“Come on, Dick, I’ve done a lot for you. You wouldn’t be governor—”

“And I’m very grateful to you, Marty, that’s why I’ve offered you the Senate seat. Most politicians would kill for that.”

The governor finished his eggs. Stanton hadn’t touched his. Collins looked at his watch. “Well, I’ve got a nine-o’clock across town.” He pushed his chair back.

“Time to decide, huh?” Stanton said.

“Yes, it is, Marty.”

Stanton pushed his chair back and stood up. “All right, Dick, I’ll take the Senate seat.”

Collins stood up and shook his hand. “Wonderful, Marty, and I’ll be there when you run for reelection in four years.”

“Thank you, Dick.”

“Now,” said the governor, taking Stanton’s arm and propelling him toward the door, “let me tell you how this is going to go.”

The two men walked slowly through the bungalow’s living room and outside to where their cars waited. The governor did all the talking; Stanton nodded. At one point, Stanton seemed to object, but Collins kept him moving, talking earnestly in a low voice.

They reached their cars, and a Secret Service agent was holding the door open for Stanton.

“Then we’re agreed, Marty.” It wasn’t a question.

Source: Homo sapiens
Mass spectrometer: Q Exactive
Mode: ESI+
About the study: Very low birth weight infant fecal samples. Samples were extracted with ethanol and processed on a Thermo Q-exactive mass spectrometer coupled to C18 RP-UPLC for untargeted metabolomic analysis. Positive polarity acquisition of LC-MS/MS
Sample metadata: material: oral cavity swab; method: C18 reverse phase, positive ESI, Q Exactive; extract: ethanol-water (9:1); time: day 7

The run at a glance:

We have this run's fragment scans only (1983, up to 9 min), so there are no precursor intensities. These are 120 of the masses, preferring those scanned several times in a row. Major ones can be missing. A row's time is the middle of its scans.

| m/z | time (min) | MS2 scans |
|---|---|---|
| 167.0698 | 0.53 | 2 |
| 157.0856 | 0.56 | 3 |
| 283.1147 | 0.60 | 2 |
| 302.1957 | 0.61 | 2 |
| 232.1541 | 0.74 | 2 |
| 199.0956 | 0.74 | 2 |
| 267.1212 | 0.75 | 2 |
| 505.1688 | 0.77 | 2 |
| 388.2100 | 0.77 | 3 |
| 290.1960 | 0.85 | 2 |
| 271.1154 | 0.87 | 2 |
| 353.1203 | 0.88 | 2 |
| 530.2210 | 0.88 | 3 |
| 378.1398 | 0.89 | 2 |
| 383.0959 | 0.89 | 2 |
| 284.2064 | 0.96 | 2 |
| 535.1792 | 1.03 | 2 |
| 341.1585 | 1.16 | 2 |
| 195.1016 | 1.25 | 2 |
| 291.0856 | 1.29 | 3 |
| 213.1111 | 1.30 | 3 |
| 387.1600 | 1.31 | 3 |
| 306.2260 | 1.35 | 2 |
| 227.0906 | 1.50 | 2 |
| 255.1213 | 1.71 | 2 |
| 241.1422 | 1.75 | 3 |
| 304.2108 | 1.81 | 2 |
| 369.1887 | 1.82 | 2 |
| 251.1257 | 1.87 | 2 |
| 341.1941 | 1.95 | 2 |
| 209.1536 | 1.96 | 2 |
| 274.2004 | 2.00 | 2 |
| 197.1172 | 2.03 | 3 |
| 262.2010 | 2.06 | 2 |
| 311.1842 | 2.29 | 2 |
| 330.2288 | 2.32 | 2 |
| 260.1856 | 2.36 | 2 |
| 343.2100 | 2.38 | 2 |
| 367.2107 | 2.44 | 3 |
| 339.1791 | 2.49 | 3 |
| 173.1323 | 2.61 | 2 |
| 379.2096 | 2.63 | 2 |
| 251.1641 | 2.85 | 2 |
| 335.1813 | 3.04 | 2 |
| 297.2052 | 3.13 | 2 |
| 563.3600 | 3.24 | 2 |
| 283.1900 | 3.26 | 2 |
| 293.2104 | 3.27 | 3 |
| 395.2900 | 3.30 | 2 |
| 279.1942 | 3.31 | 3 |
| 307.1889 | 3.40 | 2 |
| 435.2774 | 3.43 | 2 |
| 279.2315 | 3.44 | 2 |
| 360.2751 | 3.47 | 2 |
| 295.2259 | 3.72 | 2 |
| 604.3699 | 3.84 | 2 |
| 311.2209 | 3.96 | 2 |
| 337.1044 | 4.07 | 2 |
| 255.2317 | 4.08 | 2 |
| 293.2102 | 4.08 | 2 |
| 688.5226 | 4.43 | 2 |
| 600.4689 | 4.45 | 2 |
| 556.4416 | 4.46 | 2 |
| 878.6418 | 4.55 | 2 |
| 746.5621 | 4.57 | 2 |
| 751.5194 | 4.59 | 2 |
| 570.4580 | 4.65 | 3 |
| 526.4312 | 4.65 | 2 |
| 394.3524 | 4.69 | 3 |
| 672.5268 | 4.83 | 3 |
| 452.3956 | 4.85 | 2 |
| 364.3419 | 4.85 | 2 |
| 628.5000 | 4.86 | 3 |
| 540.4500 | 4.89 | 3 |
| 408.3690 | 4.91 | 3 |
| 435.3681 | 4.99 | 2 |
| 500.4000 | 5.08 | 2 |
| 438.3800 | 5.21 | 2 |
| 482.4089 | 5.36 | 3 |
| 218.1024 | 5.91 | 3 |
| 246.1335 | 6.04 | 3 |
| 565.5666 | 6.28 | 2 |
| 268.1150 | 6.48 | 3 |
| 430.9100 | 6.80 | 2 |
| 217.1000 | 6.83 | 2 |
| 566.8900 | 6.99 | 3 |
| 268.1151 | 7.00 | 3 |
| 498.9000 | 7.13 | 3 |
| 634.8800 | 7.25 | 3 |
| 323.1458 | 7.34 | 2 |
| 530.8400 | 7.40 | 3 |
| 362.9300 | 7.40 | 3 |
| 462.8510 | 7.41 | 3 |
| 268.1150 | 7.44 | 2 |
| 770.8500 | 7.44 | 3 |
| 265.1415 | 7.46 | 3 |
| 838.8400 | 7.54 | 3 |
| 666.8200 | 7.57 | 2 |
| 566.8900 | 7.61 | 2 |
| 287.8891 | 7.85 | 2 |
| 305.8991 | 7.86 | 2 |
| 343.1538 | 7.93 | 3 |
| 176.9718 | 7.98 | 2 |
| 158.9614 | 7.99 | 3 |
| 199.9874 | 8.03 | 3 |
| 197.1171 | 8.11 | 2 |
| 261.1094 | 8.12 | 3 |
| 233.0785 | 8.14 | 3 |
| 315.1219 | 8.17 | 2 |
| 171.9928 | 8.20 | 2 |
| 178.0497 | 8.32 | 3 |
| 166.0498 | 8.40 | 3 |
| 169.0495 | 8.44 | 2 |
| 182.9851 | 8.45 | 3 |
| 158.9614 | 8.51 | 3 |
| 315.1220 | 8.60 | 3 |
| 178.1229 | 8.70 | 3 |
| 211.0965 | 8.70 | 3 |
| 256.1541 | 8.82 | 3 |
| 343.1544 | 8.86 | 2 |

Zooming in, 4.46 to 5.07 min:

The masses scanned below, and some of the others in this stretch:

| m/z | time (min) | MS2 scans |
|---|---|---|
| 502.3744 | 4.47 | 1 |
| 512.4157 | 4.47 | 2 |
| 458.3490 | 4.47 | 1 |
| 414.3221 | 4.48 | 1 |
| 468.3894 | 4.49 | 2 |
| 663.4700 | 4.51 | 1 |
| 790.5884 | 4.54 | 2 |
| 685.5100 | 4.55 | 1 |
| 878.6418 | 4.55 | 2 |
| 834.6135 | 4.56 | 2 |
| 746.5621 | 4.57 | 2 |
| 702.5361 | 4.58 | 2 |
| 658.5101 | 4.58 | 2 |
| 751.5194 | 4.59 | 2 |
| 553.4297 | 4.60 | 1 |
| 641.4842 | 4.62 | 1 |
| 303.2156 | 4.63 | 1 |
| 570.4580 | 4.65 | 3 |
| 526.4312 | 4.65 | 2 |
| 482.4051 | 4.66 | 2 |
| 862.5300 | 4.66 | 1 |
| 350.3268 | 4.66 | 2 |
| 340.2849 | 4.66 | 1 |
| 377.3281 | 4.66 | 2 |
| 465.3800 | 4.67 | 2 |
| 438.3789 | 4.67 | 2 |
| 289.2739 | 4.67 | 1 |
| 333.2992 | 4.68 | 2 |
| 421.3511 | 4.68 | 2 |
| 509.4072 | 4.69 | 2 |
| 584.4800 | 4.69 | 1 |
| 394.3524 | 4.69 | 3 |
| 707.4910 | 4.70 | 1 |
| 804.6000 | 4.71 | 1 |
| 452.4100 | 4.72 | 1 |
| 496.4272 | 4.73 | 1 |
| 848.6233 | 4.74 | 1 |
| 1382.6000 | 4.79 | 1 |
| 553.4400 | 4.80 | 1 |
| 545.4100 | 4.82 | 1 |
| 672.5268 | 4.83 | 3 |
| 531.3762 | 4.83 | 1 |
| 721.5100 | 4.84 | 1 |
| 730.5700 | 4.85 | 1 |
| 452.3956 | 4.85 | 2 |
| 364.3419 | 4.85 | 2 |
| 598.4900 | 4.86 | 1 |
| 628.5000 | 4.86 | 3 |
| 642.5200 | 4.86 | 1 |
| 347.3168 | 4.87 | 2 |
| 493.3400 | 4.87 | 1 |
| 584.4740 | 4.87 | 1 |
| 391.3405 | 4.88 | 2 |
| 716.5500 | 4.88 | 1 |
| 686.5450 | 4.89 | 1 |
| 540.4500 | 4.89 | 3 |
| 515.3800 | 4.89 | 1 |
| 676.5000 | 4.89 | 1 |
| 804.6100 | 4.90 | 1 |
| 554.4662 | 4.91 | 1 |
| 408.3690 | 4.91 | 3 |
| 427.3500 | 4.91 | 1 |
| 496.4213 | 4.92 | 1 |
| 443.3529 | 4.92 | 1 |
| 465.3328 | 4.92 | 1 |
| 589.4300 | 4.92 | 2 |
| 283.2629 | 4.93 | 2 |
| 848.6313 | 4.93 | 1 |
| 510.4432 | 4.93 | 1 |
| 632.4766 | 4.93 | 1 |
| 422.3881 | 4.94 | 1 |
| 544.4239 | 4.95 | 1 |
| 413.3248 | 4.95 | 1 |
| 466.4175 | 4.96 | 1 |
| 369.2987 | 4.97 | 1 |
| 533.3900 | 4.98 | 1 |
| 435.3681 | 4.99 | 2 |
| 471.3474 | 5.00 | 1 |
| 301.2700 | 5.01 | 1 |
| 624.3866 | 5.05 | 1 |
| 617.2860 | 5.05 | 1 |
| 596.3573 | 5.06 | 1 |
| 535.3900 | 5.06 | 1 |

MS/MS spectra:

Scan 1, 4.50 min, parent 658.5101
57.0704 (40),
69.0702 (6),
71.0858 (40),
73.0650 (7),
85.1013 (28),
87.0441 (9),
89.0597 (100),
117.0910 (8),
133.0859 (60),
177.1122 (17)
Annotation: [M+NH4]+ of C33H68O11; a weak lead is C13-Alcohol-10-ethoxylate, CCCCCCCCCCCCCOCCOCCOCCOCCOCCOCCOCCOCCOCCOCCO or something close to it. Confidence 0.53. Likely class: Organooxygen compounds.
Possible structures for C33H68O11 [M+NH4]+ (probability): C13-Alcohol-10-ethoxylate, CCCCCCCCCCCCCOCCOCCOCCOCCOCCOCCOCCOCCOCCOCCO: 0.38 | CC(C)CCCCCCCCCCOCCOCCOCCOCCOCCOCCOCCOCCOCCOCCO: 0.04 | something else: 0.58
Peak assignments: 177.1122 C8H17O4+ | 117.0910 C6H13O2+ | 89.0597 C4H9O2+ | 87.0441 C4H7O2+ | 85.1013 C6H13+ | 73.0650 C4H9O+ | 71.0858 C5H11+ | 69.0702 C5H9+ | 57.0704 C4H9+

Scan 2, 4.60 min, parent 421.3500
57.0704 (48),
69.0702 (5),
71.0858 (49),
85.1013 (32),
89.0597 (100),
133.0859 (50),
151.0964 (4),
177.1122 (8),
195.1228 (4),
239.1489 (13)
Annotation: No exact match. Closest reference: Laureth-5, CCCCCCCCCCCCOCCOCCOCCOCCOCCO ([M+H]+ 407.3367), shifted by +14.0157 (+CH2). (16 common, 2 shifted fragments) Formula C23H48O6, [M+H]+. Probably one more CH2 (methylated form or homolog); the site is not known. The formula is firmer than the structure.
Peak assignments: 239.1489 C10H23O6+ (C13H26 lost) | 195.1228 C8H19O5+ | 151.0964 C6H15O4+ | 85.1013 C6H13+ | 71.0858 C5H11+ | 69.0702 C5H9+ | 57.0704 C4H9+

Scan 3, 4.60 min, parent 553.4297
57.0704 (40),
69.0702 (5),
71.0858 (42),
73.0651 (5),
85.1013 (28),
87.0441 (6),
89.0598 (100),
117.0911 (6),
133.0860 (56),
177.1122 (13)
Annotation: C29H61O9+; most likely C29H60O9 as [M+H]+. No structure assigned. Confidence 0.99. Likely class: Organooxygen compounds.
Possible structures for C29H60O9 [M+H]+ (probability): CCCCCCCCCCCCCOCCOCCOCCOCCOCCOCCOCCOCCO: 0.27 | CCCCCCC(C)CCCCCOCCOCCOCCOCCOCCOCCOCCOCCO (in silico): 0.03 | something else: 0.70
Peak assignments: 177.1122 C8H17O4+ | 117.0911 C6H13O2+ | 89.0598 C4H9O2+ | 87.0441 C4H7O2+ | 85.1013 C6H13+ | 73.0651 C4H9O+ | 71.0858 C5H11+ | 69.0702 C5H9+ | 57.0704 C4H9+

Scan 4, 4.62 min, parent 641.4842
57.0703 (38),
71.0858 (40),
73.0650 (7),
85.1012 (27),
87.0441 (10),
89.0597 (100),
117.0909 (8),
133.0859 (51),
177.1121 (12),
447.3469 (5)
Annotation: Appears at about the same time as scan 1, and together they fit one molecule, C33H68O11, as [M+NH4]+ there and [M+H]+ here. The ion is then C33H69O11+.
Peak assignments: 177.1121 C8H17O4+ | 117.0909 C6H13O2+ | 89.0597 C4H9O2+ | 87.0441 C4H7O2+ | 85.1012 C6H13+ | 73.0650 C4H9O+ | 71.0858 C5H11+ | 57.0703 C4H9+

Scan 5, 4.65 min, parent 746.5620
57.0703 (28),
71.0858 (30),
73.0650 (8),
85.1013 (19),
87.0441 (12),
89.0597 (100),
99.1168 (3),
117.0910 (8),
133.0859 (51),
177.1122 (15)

Stanton nodded, got into the car, and was driven away. Collins did the same, but he was smiling.

A
nn Keaton sat at her desk in her small office in the presidential cottage and began working delegates, one by one. Molly, Kate’s secretary, sat at an adjacent desk. Her phone rang, she listened and then tapped Ann on the shoulder.

Ann covered the phone. “Yes, Molly?”

“Hang up.”

“I’ll call you back,” Ann said into her phone, then hung up.

“Evan Chandler, from Senator Mark Willingham’s campaign, wants to speak to you,” Molly said. “This could be important.”

Ann pressed the button. “Good morning, Evan, how are you?”

“Very well, Ann. Senator Willingham would like to meet with Director Lee—this morning, if possible.”

“She has meetings all morning and a lunch at twelve thirty,” Ann said. “I could make some time between the meetings and lunch—say, twelve?”

“That’s fine. The senator would like to meet in his suite at the Bel-Air.”

“I’m afraid that won’t be possible, given her schedule,” Ann said. “It will have to be at the presidential cottage at The Arrington.”

“Hold on.”

Ann found herself listening to piano music.